Too Busy For Words - the PaulWay Blog

Thu 26th Apr, 2007

CLUG meeting April 2007 - DAR, OSM, ISO

Tonight was a bit of a last-minute effort, as Chris hadn't managed to arrange any speakers. I volunteered to do a talk on DAR, since I'd recently had a think-my-data-all-gone scare, and Andrew Loughhead volunteered to do a talk on OpenStreetMap, a project he's been involved in for a while. Brad Hards also volunteered to bring along some DVDs and some ISOs of the recent Feisty Fawn release, so our trio of TLAs could be complete.

I'd also managed to combine not preparing my talk until the last minute with forgetting that I had already said I'd go to see "For The Term Of His Natural Life" at the National Library with some friends. And I didn't realise this until I was basically committed to going to the CLUG meeting. So it all felt a bit rushed and unorganised.

To cover my bit of the talk, DAR is an archiver built for the modern world: it compresses, it slices, it encrypts, it allows you to include and exclude file easily, it seeks right to where you need to be on the disk rather than reading through an entire .tar.gz file, and it saves Extended Attributes so your SELinux contexts and Beagle annotations will be saved too. I'll put the slides of the talk up soon, but it wasn't a very in-depth look at the program anyway so it's not really going to tell you any more than you'd get reading the man pages.

I'd forgot, when I was standing up, to point out the absence of my laptop case cover. This is because, on this very day, I have picked up six pieces of 0.5mm stainless steel cut to my exacting specifications by a powerful jet of water, and taken them to a place where they can be bent into the right shape to fit in my laminated laptop case covers. I had to leave the case cover with Precision Metals so they could work out how to bend both pieces to the right shape. So I'm very close to actually being able to make them. With my dining table near completion, it looks like I'm actually finishing some of my projects!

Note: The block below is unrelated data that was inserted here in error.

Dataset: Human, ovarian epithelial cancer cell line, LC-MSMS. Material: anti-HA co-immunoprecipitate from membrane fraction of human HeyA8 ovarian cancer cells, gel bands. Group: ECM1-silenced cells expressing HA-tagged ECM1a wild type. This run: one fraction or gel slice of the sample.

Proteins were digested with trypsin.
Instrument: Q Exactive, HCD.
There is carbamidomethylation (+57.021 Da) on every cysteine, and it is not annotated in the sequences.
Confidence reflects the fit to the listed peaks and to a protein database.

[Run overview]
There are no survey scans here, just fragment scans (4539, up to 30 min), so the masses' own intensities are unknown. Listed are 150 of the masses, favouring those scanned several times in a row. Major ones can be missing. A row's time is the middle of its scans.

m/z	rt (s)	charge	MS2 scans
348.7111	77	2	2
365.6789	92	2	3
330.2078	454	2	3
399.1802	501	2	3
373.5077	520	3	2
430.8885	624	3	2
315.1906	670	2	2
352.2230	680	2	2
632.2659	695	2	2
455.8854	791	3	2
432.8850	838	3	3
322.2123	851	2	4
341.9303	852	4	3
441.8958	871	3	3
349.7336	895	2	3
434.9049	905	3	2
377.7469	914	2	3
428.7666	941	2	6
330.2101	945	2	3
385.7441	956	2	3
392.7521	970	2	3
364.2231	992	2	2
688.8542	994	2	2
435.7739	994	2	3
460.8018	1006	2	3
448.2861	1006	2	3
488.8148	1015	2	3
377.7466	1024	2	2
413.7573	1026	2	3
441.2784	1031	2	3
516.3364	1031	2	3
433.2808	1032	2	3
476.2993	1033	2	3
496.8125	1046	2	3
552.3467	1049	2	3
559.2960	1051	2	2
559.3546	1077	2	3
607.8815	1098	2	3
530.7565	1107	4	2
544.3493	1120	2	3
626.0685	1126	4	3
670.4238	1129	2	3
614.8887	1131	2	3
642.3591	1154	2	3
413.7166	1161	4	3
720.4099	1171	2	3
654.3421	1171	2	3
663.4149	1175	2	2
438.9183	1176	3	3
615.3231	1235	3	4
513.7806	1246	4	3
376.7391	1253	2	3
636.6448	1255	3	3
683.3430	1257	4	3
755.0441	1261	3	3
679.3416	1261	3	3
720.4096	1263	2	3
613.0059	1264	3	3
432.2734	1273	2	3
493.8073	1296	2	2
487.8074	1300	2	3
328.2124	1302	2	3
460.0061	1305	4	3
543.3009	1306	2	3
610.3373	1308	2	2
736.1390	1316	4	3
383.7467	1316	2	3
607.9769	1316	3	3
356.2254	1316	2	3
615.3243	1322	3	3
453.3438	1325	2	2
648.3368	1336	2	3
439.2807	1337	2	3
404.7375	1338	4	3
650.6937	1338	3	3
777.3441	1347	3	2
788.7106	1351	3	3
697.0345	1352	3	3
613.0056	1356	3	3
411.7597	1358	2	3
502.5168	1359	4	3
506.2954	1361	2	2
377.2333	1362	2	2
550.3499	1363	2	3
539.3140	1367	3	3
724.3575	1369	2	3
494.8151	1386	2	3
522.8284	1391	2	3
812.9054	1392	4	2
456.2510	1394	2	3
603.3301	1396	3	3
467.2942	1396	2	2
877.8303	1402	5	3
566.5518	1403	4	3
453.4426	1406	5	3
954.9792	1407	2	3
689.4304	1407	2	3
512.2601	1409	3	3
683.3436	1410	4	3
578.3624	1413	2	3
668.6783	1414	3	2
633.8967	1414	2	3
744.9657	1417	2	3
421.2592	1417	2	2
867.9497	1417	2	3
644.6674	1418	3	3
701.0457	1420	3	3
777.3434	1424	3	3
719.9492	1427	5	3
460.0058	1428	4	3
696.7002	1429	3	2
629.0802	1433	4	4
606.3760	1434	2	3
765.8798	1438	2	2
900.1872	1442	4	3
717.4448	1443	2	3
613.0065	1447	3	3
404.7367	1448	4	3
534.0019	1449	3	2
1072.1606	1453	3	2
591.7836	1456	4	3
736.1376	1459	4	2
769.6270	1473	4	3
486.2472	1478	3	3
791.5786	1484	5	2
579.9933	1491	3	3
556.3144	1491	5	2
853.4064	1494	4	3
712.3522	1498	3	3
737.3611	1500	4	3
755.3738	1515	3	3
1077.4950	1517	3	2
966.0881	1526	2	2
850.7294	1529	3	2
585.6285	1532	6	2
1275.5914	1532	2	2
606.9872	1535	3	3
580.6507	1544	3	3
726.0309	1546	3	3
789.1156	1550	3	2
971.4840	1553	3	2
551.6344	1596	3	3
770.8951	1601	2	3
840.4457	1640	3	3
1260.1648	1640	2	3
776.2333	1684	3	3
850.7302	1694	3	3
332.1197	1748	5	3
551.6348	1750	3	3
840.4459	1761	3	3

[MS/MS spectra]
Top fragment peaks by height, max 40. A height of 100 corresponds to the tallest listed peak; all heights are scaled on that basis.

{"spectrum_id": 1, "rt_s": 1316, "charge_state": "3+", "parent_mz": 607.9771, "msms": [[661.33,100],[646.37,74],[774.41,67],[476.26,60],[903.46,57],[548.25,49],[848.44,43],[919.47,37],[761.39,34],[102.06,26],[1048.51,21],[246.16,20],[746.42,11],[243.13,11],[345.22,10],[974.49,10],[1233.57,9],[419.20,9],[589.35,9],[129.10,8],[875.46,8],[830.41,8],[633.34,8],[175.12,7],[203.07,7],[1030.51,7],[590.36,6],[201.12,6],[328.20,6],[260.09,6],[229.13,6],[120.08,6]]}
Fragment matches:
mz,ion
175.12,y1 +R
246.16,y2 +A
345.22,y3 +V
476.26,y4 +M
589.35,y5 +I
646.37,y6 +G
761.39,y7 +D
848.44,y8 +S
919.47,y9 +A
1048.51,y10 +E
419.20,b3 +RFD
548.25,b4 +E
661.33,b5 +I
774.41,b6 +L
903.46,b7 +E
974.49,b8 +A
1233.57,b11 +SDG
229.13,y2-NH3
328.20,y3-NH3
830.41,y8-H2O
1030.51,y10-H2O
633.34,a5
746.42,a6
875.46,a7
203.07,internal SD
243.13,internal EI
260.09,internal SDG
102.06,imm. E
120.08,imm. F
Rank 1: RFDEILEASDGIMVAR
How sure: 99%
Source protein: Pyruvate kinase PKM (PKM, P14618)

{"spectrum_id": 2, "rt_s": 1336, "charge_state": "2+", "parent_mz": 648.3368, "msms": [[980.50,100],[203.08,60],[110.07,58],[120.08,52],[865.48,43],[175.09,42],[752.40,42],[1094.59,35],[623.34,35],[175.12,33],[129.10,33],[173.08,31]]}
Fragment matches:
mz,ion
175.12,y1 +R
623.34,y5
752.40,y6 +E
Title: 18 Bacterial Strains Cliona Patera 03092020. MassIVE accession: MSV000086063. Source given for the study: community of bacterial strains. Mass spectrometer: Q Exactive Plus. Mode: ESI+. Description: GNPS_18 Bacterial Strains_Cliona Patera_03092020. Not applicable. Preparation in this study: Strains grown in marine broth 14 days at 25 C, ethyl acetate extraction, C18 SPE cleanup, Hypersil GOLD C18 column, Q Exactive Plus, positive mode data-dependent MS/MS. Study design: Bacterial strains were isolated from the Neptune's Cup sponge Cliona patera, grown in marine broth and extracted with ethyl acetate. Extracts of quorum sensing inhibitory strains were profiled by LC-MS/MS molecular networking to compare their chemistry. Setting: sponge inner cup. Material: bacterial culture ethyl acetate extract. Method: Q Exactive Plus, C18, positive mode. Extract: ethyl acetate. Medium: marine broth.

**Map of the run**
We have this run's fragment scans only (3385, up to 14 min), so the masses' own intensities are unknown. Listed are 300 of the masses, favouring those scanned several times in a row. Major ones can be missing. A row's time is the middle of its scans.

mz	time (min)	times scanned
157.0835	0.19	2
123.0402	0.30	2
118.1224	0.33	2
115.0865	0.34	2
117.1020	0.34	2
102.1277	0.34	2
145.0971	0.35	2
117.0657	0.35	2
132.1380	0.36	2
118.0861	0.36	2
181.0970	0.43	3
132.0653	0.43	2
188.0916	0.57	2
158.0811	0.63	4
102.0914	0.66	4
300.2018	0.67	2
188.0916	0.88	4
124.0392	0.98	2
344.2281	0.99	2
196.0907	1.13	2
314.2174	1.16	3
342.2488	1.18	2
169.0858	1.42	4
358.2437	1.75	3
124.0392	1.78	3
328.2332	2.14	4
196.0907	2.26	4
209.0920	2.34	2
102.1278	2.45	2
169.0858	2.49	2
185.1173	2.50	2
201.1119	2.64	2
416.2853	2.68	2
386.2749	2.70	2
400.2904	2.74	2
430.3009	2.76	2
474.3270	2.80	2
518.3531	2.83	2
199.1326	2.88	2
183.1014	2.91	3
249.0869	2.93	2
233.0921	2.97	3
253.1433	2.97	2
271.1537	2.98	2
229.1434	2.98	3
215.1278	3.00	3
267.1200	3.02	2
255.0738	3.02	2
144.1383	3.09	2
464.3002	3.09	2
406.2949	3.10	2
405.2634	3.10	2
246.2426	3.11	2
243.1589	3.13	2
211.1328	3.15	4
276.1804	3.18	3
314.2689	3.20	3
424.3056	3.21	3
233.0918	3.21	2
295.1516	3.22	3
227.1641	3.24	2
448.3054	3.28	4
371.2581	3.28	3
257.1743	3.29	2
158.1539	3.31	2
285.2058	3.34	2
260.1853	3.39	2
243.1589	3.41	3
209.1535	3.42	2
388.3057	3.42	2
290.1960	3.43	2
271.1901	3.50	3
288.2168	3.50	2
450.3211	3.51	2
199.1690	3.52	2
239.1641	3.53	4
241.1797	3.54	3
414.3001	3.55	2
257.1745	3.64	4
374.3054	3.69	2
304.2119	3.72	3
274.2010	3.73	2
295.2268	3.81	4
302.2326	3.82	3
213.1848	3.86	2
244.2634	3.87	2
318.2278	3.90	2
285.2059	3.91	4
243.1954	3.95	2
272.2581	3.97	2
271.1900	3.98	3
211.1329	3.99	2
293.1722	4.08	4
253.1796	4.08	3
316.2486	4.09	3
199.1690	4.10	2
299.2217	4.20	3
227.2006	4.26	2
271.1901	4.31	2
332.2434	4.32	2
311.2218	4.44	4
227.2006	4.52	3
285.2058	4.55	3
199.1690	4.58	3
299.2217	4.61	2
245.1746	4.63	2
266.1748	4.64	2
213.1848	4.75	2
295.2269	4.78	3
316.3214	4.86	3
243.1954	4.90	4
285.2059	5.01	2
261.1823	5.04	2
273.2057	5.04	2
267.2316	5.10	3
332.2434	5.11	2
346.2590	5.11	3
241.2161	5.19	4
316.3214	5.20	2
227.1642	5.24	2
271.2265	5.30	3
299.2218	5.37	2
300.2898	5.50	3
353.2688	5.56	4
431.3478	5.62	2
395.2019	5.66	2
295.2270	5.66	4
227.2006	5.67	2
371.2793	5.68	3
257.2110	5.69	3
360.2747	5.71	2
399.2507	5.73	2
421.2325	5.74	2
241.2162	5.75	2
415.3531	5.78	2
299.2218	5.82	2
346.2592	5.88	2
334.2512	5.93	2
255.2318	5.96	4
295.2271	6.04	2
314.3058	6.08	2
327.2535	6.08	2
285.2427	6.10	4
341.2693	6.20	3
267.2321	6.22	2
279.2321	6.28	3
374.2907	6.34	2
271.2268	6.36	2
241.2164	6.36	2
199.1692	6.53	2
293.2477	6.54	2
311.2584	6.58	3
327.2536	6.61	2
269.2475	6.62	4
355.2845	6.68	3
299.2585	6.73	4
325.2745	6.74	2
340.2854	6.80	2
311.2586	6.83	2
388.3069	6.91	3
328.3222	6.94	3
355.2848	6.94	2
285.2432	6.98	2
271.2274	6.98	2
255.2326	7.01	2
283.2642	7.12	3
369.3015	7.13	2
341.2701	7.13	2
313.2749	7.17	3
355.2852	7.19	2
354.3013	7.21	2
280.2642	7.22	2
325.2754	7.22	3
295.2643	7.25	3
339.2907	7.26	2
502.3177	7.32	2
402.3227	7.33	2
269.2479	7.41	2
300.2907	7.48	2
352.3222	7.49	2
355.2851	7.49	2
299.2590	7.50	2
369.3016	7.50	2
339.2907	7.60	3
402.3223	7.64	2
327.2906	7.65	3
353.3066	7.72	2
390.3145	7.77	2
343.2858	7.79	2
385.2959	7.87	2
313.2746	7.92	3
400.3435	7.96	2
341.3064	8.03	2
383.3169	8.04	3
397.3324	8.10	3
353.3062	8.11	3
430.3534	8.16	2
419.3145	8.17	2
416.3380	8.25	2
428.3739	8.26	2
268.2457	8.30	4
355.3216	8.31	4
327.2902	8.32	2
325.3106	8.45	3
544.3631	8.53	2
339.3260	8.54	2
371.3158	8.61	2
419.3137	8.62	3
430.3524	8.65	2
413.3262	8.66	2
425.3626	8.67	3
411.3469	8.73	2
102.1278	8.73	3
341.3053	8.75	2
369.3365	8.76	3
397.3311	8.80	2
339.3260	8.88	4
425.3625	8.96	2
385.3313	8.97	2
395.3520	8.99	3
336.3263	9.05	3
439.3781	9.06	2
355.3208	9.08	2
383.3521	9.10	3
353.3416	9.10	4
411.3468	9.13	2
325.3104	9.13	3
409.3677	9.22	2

Andrew's talk on OpenStreetMap was much more interesting, and he fielded a lot more questions on it as a result. OpenStreetMap is solving the libré problem of the data on Google Maps and similar mapping sites being free to look at but not free to use in your own work. With OpenStreetMap you can correct it if you think it's wrong (leaving aside the 'easter egg' issue), add to it, analyze the map data in new ways, and so forth. There were a lot of very good questions, which I think shows that geodata is one of the current hot topics in computing these days.

Finally, I took orders for pizza (a new process to me!), Brad fired up his DVD burner, and we had the regular stand-around-and-talk that seems to be perennially popular at CLUG meetings.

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